Traditionally, we consider novels to be arranged in chapter by chapter format. In recent years, many authors have expanded the novel form by presenting the novel as verse novels, where the text is written as poems. Over the past several months, I have included several recommendations of novels that appear in book free verse format, and here I am providing additional lists for further consideration:



Alexander, Kwame. The Crossover (also: Booked)

Applegate, Katherine. Home of the Brave

Creech, Sharon. Love That Dog (Sequel: Hate that Cat)

Frost, Helen. Spinning through the Universe

Herrick, Steven. Naked Bunyip Dancing

Hesse, Karen. Out of the Dust

Lai, Thanha. Inside Out and Back Again

Pignat, Caroline. The Gospel Truth

Porter, Pamela. The Crazy Man

Woodson, Jacqueline. Locomotion (also: Peace, Locomotion)



Alexander, Kwame. Booked

Creech, Sharon. Moo

Crossen, Sarah. One

Davis, Andrea Pinkney. The Red Pencil

Donwerth-Chikamatsu, Annie. Somewhere Along

Hilton, Marilyn. Full Cicada Moon

Shovan, Laura. The Last Fifth Grade of Emerson Elementary. Laura Shovan

Sonnichsen A. L. Red Butterfly

Wissinger, Tamera Will. Gone Fishing

Woodson, Jacqueline.  Brown Girl Dreaming.



The following titles invite readers to consider the plights of refugees The are heartwarming and promote compassion for characters who are resilient and optimistic in their determination to  find a place of safety and a thing called family in a world that considers their past, present and future lives. I highly recommend these titles be used in grade five to seven classrooms to help young people consider issues of immigration

Applegate, Katherine. Home of the Brave

Burg, Ann E. All the Broken Pieces

Lai, Thanhha. Inside Out and Back Again

Pinkney, Andrea Davis. The Red Pencil



Clark, Kristen Elizabeth. Freakboy

Herrick, Steven. The Wolf (also: By the River)

Hopkins, Ellen. Tricks

Koertge, Ron. The Brimstone Journals

Leavitt, Martine. My Book of Life by Angel

Major, Kevin. Ann and Seamus

Phillips, Wendy. Fishtailing

Pignat, Caroline. The Gospel Truth

Wild, Margaret. Jinx

Woodson, Jacqueline. After Tupac and D. Foster



This past spring I had the privilege of working with ERNEST AGBUYA and his Grade Seven Students at Queen Victoria Public School in downtown Toronto. Ernest and I worked together to develop a month long investigation of Free Verse Novels.

Ten Events that Explore Free Verse Poetry

  1. INDEPENDENT READING: Twenty five free verse novels were offered on display. After a  brief talk, eeach student chose to read a novel independently.
  2. RESPONSE: CREATING A FICTIONAL JOURNAL As a response to the novel, students wrote a diary entry from one of the character’s point    of view.    Students could choose to write the entry in free verse format or not.
  3. SNIPPETS: Prose into Free Verse: A Demonstration LessonA sentence written as prose was displayed on the smart board. As a class we explored ways to transform this sentence into free verse style.
  4. TRANSFORMING STUDENT WRITING INTO POETRY: Students then were challenged to transform a sentence from their own writing into a short free verse poem.
  5. EXPLORING A THEME OF FREE VERSE POEMS: Free Verse poems centred on the theme of bullying were distributed to each student. Students met in groups to discuss themes, issues and questions inspired by the poem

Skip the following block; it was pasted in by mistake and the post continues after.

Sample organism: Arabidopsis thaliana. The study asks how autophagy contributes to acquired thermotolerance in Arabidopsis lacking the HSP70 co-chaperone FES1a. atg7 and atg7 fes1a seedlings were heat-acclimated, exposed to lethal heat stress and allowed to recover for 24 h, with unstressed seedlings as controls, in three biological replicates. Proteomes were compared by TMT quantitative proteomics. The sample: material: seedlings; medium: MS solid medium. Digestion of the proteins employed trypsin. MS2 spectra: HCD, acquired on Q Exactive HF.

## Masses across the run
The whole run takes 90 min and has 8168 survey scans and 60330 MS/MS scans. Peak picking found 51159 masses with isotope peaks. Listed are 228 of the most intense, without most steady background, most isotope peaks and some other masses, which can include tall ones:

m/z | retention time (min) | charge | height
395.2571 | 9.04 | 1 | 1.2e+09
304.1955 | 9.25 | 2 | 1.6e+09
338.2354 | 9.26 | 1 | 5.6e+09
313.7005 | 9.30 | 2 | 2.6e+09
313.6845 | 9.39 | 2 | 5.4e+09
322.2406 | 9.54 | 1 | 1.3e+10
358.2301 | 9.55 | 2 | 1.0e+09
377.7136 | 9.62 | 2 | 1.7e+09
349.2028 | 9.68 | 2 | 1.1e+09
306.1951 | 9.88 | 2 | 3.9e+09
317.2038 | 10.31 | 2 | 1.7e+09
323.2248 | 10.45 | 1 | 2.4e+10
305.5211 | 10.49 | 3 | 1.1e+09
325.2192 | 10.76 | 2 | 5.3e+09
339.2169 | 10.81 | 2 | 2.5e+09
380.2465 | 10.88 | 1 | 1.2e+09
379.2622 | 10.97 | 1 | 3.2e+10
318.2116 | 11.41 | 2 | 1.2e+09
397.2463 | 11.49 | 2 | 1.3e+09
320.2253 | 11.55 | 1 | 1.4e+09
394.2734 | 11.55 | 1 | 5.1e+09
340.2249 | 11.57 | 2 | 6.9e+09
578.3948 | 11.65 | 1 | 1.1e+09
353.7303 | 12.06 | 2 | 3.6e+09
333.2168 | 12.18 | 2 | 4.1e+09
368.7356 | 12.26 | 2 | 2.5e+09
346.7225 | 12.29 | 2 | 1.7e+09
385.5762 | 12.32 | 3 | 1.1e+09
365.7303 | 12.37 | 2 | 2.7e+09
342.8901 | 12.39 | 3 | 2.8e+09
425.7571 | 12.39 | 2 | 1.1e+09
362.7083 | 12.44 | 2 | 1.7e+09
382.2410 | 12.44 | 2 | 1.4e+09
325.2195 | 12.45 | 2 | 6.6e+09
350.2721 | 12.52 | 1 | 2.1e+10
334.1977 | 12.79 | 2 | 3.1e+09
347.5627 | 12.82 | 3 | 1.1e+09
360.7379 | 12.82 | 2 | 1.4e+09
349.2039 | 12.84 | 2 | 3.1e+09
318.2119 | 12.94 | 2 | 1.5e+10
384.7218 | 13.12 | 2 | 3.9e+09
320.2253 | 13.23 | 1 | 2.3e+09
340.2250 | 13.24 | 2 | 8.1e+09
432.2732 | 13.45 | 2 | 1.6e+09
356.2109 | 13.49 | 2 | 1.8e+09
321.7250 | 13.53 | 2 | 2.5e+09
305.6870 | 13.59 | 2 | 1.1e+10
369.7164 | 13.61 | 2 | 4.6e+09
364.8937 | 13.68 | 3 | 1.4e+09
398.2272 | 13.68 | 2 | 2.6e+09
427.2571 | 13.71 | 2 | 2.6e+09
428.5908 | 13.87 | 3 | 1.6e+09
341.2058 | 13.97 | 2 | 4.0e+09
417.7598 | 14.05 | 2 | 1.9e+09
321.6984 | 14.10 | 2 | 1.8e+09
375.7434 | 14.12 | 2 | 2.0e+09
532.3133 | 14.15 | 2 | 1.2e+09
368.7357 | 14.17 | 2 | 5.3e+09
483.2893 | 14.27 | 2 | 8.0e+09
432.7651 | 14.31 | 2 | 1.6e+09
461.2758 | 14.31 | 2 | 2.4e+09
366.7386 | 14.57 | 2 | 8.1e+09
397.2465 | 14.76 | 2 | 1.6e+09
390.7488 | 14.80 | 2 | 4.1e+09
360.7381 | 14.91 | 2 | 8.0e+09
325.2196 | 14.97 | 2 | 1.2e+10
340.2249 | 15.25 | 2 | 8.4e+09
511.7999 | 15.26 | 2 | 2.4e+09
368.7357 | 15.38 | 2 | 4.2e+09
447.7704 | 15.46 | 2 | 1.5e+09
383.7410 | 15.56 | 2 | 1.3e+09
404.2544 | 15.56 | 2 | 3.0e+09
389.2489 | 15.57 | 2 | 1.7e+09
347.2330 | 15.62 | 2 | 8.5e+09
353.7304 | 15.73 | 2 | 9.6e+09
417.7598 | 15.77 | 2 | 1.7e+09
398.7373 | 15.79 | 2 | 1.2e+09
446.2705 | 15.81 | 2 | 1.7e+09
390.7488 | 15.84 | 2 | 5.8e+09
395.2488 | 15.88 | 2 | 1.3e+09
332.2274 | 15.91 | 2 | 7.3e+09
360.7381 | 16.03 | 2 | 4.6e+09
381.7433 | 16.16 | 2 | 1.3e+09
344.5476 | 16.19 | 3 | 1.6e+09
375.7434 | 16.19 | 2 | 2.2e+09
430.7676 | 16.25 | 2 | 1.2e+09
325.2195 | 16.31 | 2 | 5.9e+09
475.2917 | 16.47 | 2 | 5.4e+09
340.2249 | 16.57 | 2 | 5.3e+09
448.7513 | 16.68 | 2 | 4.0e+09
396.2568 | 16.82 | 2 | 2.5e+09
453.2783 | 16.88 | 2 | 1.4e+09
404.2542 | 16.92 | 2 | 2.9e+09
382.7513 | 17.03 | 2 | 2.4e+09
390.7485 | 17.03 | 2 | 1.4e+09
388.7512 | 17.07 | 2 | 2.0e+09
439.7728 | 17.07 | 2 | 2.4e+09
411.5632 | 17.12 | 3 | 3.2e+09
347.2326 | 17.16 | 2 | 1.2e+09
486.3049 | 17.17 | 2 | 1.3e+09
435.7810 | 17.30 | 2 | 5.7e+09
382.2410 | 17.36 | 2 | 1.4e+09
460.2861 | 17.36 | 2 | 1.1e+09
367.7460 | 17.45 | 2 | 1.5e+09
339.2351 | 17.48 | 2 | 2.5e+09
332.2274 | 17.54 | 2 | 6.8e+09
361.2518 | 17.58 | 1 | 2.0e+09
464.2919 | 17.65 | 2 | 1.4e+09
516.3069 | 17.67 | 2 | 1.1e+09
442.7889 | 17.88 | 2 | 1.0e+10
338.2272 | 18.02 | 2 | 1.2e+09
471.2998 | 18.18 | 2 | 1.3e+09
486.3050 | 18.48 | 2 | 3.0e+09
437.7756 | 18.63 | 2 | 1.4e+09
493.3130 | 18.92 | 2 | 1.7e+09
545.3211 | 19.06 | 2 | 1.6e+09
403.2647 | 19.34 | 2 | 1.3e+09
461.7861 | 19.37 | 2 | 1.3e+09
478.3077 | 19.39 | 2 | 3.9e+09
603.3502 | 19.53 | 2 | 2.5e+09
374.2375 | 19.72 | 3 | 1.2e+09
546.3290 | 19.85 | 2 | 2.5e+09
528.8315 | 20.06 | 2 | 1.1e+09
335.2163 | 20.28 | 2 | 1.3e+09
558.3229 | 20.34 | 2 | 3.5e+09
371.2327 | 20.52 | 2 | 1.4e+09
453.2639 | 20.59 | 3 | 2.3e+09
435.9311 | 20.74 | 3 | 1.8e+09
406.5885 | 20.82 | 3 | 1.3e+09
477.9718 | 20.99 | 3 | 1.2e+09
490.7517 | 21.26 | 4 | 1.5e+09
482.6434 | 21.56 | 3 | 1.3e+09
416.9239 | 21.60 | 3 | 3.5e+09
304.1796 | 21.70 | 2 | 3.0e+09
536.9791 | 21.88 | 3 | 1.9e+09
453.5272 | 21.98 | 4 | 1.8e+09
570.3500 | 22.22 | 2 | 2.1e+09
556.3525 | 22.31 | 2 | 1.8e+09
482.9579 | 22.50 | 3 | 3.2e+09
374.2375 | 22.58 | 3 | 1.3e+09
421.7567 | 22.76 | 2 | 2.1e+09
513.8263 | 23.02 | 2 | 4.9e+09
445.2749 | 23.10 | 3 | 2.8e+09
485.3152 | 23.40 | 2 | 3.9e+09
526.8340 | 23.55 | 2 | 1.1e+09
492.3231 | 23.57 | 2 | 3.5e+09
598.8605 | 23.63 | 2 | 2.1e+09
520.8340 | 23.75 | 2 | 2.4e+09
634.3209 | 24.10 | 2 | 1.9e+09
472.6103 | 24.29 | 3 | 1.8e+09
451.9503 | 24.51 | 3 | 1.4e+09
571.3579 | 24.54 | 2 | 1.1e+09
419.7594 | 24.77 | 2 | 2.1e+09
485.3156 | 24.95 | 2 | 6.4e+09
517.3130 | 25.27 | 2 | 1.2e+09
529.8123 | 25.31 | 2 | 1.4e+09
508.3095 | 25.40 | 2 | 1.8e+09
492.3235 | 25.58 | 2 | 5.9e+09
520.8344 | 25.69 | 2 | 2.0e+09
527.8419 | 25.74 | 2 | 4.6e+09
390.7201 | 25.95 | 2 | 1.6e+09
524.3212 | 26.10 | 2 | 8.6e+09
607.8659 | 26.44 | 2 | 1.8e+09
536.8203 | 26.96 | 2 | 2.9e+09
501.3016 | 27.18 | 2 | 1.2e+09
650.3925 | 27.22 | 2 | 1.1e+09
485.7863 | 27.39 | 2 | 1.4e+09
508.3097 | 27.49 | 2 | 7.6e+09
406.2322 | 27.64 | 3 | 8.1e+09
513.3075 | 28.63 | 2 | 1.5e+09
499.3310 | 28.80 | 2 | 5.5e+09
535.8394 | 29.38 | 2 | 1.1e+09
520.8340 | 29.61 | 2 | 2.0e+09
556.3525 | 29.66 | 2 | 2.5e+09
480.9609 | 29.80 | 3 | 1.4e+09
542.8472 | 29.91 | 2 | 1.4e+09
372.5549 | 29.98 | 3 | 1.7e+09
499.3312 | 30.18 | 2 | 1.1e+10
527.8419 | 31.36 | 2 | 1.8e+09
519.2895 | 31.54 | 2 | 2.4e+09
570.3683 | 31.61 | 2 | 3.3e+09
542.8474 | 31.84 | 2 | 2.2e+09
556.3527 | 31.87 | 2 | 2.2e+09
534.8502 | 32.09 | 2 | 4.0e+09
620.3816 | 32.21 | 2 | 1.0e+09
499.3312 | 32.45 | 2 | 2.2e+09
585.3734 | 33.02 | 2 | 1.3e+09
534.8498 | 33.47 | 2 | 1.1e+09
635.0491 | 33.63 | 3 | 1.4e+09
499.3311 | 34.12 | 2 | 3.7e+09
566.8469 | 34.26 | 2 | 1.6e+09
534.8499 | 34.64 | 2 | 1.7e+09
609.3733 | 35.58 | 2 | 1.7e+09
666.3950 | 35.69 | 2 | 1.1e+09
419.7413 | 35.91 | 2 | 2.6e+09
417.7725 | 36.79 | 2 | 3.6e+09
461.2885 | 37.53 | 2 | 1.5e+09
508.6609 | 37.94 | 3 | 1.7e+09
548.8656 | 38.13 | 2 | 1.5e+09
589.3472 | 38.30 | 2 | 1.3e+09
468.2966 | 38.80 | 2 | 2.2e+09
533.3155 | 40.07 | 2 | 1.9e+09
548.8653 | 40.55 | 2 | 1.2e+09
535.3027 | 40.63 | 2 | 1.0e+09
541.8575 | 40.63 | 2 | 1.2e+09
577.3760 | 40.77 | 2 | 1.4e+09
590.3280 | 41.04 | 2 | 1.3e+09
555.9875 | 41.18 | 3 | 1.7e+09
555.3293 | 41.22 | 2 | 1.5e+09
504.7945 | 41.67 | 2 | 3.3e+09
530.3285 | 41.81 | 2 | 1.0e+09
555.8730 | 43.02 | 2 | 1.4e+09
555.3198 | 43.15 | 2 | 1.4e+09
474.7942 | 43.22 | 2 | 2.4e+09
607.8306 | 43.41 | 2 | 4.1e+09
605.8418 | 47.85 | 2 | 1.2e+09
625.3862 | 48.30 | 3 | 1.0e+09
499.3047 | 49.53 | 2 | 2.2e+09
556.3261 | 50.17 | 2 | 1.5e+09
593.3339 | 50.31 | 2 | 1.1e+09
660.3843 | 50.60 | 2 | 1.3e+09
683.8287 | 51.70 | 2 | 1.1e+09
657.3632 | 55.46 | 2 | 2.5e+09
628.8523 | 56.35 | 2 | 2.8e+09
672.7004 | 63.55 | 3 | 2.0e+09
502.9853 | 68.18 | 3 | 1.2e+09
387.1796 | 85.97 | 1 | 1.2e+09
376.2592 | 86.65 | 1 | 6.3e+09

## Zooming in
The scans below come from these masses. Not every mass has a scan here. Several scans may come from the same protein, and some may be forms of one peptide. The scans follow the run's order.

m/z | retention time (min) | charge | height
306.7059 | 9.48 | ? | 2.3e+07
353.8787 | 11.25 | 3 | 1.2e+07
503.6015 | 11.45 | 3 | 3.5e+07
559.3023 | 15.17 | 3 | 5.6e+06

6. BLACKOUT POETRY: Teacher demonstrated how to create a blackout poem by striking out passage on a photocopied page, leaving words scattered throughout the page, thus creating a free verse poem. Students independently created a free verse poem using a photocopied passage from a novel
  7. THE GOSPEL TRUTH by Caroline Pignat. As a class, we read and responded to one passage from the novel The Gospel Truth by discussing 1. What we know 2. How we felt 3. What we wondered about. Students were each given a different passage from the novel. Student worked in groups to summarize and synthesize information.
  8. CHORAL DRAMATIZATION: Students worked in groups of four or five to present a free verse poem chorally by dividing lines amongst group members, exploring voices and    movement to present the poem.
  9. REFLECTIONS: Students responded in writing to the following prompts:    1. Here’s what I learned about free verse poems… ii. Here is something I enjoyed / didn’t enjoy about reading a free verse novel…iii. Reading a free verse novel is similar/ different to reading other fiction because…
  10. CULMINATING PROJECT: TRANSFORMING PROSE TO POETRY: A culminating project invited the 17 students create a Free Verse Novel version of the novel, WONDER by R. J Palacio.  Each student was given a short passage from the novel, each passage representing a different character voice.  Students transformed the narrative into a free verse poem and the 17 poems were assembled into package, photocopied for each student. The following excerpted poem serves as a sample of the students’ work:


    According to Auggie




    The names fly past like wind,

    stinging my teary eyes as I head

    to the washroom.

    The wrenching pain in my gut

    isn’t from a stomach bug.

    It’s the laughing voices swirling around my brain until




    Lizard face.

    Rat boy.


    These names don’t define me.

    I am August.

    SHOUT OUT: Movie Recommendation


This documentary tells the story of Owen Suskind, who was diagnosed with autism in the 1990’s and who made sense of the world from watching animated Disney films. The director follows Owen in recent years when he graduates from high school, sets up a new home to live independently, and also discovers the tribulations of falling in love. I so admired Owen’s parents, his brother, and this resilient – wise – character.  See this film. (NOTE: I ordered the book written by Owen’s father Ron Suskind.